At 13 years old, it also came difficult for Conner to chew in addition to all the symptoms listed below...

Signs and symptoms of CCD:

Keep an eye out for behaviours such as disrupted sleep, increased confusion (forgetting usual routines), a sudden surge of ‘accidents’ at home, decreased desire to play and also increasing levels of irritability

If you are growing concerned, it is always best to visit your local vet for expert advice. It is also important that your pet regularly visits the vet for check-ups from a young age, so that any abnormal behaviours or conditions can be analysed and diagnosed accordingly.

What to do once your pet has been diagnosed with CCD:

As there is sadly no cure currently for CCD, the best thing for pet parents to do is to make sure that their senior pet is comfortable and showered with love and affection

Whether this means ensuring that they are surrounded by their own comfort items such as toys and blankets, or adjusting items within the home, including drink and food bowls and beds, so that they are easily accessible for a potentially confused and tired furry friend. 

As the disease progresses, allow for an appropriate amount of help from each family member so that your pet can complete tasks that may have once been easy, but are now becoming more difficult.

Current treatments for doggy dementia:

There are a number of ways to treat your pet’s diagnosis of CCD, including:

1. various vet-prescribed medications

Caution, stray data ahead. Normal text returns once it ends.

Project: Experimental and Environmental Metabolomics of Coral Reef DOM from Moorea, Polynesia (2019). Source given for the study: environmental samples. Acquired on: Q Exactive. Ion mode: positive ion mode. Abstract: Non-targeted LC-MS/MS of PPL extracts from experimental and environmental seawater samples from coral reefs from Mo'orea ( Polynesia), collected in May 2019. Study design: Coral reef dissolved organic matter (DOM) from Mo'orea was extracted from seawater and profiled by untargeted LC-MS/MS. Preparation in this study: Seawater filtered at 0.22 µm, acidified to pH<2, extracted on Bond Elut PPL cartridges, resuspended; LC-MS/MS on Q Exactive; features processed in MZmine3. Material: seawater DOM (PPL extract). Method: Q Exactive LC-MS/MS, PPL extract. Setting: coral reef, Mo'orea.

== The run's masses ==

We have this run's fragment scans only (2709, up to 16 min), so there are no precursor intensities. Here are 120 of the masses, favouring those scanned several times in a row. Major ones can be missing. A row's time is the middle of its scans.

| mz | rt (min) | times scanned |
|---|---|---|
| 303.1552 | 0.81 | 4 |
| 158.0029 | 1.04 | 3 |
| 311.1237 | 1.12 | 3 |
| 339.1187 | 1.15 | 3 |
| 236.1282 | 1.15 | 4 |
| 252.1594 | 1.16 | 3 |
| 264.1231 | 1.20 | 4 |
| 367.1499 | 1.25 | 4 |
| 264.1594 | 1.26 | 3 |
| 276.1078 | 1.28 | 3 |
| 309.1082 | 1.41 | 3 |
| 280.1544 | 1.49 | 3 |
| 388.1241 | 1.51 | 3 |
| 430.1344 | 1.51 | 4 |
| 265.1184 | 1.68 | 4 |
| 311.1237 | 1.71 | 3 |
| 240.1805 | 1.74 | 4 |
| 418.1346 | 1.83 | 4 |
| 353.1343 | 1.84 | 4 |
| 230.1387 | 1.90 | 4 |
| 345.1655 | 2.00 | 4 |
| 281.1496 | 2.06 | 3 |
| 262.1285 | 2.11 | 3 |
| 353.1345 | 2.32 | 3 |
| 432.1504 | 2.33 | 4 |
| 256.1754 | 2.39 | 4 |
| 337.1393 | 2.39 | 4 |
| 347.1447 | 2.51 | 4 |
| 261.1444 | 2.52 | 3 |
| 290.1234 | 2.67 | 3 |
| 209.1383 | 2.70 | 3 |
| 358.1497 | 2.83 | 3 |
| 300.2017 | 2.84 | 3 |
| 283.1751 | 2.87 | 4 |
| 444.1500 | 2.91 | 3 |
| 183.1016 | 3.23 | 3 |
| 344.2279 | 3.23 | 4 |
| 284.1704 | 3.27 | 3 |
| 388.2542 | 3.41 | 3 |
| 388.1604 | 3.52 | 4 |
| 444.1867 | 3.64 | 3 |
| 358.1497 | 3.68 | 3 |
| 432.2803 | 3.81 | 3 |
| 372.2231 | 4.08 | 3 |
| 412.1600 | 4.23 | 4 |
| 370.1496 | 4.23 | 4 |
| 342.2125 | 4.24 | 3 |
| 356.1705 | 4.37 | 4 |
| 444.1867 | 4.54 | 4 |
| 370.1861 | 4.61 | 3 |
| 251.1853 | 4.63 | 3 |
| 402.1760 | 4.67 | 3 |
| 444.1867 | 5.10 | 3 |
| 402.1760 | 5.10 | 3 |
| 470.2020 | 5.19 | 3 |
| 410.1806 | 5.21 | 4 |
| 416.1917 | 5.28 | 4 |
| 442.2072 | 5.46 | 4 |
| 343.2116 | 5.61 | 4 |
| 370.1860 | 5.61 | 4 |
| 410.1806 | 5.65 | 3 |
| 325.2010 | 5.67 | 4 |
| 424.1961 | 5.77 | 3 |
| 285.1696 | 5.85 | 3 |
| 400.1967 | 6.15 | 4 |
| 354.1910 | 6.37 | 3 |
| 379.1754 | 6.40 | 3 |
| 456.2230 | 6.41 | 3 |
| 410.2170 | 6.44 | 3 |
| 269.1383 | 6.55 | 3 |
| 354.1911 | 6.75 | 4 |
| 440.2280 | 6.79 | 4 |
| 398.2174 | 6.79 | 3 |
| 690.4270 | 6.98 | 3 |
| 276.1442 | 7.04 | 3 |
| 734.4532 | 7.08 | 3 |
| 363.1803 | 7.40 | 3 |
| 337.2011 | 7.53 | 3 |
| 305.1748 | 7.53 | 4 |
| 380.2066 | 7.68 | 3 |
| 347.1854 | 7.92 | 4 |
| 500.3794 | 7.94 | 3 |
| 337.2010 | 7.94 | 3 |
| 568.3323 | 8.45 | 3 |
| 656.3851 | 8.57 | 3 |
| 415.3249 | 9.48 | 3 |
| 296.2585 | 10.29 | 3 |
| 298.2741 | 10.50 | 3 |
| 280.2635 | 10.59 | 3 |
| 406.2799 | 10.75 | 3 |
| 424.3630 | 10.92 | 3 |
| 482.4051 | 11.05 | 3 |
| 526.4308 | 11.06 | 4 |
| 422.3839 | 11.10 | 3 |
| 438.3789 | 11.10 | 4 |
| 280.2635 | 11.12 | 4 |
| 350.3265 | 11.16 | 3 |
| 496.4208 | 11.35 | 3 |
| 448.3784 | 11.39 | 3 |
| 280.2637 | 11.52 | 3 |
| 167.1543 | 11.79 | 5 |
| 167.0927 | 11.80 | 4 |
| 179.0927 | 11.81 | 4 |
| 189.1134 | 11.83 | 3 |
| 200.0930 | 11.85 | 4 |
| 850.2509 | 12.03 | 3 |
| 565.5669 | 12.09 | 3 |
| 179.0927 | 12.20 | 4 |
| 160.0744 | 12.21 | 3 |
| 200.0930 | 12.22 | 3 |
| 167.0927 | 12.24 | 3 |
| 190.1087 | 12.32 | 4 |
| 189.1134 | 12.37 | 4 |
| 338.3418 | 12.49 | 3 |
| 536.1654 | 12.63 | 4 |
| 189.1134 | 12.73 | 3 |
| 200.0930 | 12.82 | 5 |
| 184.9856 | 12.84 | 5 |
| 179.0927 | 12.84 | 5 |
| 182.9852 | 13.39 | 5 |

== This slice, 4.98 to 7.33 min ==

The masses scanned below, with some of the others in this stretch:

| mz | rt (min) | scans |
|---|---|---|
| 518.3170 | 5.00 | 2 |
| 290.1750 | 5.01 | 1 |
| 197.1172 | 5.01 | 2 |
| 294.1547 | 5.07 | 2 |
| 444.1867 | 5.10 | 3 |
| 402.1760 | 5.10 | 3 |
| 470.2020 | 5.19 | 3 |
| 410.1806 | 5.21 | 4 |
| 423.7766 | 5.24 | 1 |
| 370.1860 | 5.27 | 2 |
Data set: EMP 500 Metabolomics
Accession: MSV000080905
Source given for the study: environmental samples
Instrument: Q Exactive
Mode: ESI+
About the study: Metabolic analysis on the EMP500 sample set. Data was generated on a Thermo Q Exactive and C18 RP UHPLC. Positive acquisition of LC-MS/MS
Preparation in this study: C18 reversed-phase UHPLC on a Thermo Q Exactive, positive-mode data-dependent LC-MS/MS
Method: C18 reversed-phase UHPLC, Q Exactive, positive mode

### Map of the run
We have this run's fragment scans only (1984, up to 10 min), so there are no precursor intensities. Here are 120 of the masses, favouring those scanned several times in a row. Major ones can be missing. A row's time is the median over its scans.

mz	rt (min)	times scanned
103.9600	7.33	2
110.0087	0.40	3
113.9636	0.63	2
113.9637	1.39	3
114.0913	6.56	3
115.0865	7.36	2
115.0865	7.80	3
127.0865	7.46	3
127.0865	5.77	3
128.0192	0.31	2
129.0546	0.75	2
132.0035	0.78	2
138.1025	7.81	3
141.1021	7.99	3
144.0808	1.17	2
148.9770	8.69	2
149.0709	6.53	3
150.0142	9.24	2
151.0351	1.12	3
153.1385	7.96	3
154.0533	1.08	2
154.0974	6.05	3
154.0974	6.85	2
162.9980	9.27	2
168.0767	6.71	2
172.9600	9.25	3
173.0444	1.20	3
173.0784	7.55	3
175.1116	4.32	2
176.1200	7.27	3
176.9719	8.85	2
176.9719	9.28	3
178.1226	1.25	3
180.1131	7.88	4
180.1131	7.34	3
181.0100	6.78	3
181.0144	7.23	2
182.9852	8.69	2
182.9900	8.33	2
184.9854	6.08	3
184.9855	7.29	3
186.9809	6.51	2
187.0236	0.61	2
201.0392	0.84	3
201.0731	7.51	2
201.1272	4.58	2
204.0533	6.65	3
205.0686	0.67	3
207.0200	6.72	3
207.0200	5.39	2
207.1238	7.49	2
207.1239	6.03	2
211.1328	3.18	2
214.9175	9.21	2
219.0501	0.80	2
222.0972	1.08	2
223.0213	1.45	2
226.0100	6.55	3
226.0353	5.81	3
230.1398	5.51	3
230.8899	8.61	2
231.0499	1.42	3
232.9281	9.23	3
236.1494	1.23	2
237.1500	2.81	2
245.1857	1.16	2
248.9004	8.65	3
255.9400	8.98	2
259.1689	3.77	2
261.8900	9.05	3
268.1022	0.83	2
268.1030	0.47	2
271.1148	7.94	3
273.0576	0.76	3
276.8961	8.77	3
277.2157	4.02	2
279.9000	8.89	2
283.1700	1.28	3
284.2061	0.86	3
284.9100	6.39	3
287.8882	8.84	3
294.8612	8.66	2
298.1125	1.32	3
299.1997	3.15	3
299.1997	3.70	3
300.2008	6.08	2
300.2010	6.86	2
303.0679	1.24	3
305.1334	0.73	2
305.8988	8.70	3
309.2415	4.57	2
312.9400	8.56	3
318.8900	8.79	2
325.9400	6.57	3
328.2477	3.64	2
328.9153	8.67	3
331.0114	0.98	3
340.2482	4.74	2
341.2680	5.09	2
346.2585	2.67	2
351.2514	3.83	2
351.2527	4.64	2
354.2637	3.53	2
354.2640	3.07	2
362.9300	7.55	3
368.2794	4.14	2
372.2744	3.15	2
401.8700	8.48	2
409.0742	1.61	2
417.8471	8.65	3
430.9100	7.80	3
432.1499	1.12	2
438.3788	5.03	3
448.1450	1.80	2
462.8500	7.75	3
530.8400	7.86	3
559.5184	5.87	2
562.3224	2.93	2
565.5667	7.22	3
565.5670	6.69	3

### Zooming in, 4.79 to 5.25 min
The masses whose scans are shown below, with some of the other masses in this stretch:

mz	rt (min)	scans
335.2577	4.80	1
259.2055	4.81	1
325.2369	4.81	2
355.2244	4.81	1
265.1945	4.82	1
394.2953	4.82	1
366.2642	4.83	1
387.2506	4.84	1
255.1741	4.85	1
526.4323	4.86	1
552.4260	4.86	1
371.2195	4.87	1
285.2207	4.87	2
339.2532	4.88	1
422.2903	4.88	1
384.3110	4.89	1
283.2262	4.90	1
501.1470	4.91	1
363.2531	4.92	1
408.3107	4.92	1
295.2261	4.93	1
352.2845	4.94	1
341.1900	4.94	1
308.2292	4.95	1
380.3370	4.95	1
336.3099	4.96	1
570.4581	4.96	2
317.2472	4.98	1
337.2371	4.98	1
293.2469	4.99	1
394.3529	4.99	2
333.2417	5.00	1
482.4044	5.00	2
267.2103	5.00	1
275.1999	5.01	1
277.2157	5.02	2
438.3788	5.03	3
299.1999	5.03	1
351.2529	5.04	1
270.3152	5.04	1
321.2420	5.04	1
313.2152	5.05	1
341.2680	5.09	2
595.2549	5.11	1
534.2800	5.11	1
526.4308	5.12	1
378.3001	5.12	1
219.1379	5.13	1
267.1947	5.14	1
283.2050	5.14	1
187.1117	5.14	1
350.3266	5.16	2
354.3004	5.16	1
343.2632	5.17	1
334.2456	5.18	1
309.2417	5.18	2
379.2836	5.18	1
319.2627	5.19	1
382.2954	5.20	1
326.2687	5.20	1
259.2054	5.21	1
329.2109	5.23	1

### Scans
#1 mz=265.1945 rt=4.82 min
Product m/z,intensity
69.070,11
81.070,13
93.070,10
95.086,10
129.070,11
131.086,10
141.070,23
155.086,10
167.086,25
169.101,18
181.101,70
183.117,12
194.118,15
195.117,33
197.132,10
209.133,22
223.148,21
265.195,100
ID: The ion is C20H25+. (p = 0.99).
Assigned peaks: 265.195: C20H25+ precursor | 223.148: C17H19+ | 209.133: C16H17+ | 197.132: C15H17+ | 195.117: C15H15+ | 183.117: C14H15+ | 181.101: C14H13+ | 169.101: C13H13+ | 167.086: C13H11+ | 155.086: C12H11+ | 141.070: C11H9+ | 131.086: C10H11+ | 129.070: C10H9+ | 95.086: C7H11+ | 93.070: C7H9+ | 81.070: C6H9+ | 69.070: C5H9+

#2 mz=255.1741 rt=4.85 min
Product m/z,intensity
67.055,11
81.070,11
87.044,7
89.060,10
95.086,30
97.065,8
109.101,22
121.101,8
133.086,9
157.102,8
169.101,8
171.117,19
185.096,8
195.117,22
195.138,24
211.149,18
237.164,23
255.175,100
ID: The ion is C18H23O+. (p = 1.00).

2. dietary changes
3. modifications to daily behaviours and 
4. making adaptations to the surrounding environment

The best way forward is often combining multiple treatments which can work to ensure your dog can enjoy the rest of its days at ease. 

An example of combining treatment methods may include daily medication prescribed by your vet, consuming specialty food to hopefully slow the progression and developing an easy-going everyday routine so that your pet feels comfortable and at ease.

As of 2022, biotechnology company Skin2Neuron has conducted a study that aims to rebuild and replace lost brain cells in our CCD-ridden pets. 

So far, over half of the dogs within the study have had their CCD reversed, and more than 80% have seen clinically meaningful change.[2] Despite these improvements only lasting for two years currently, such studies are welcome in a space where there are few effective treatments available to our senior pets.


[1] Yarborough, S., Fitzpatrick, A., Schwartz, S.M. et al. Evaluation of cognitive function in the Dog Aging Project: associations with baseline canine characteristics. Sci Rep 12,13316 (2022).

[2] Rachel Arthur, 27 June 2022. ‘A new Alzheimer’s treatment is on the horizon: Cell therapy reverses dementia-like syndrome in dogs’, Bio Pharma Reporter,

About Dr Tara Morris:

PETstock VET
Head Veterinarian, Dr. Tara Morris started her career in 2012 and has since obtained further certification in emergency medicine. 

Tara is dedicated to helping sick and injured pets and has spent much of her career working nights and weekends.

This experience has helped her gain valuable skills, particularly with complex medicine cases and ultrasound.

To find your local PETstock VET, visit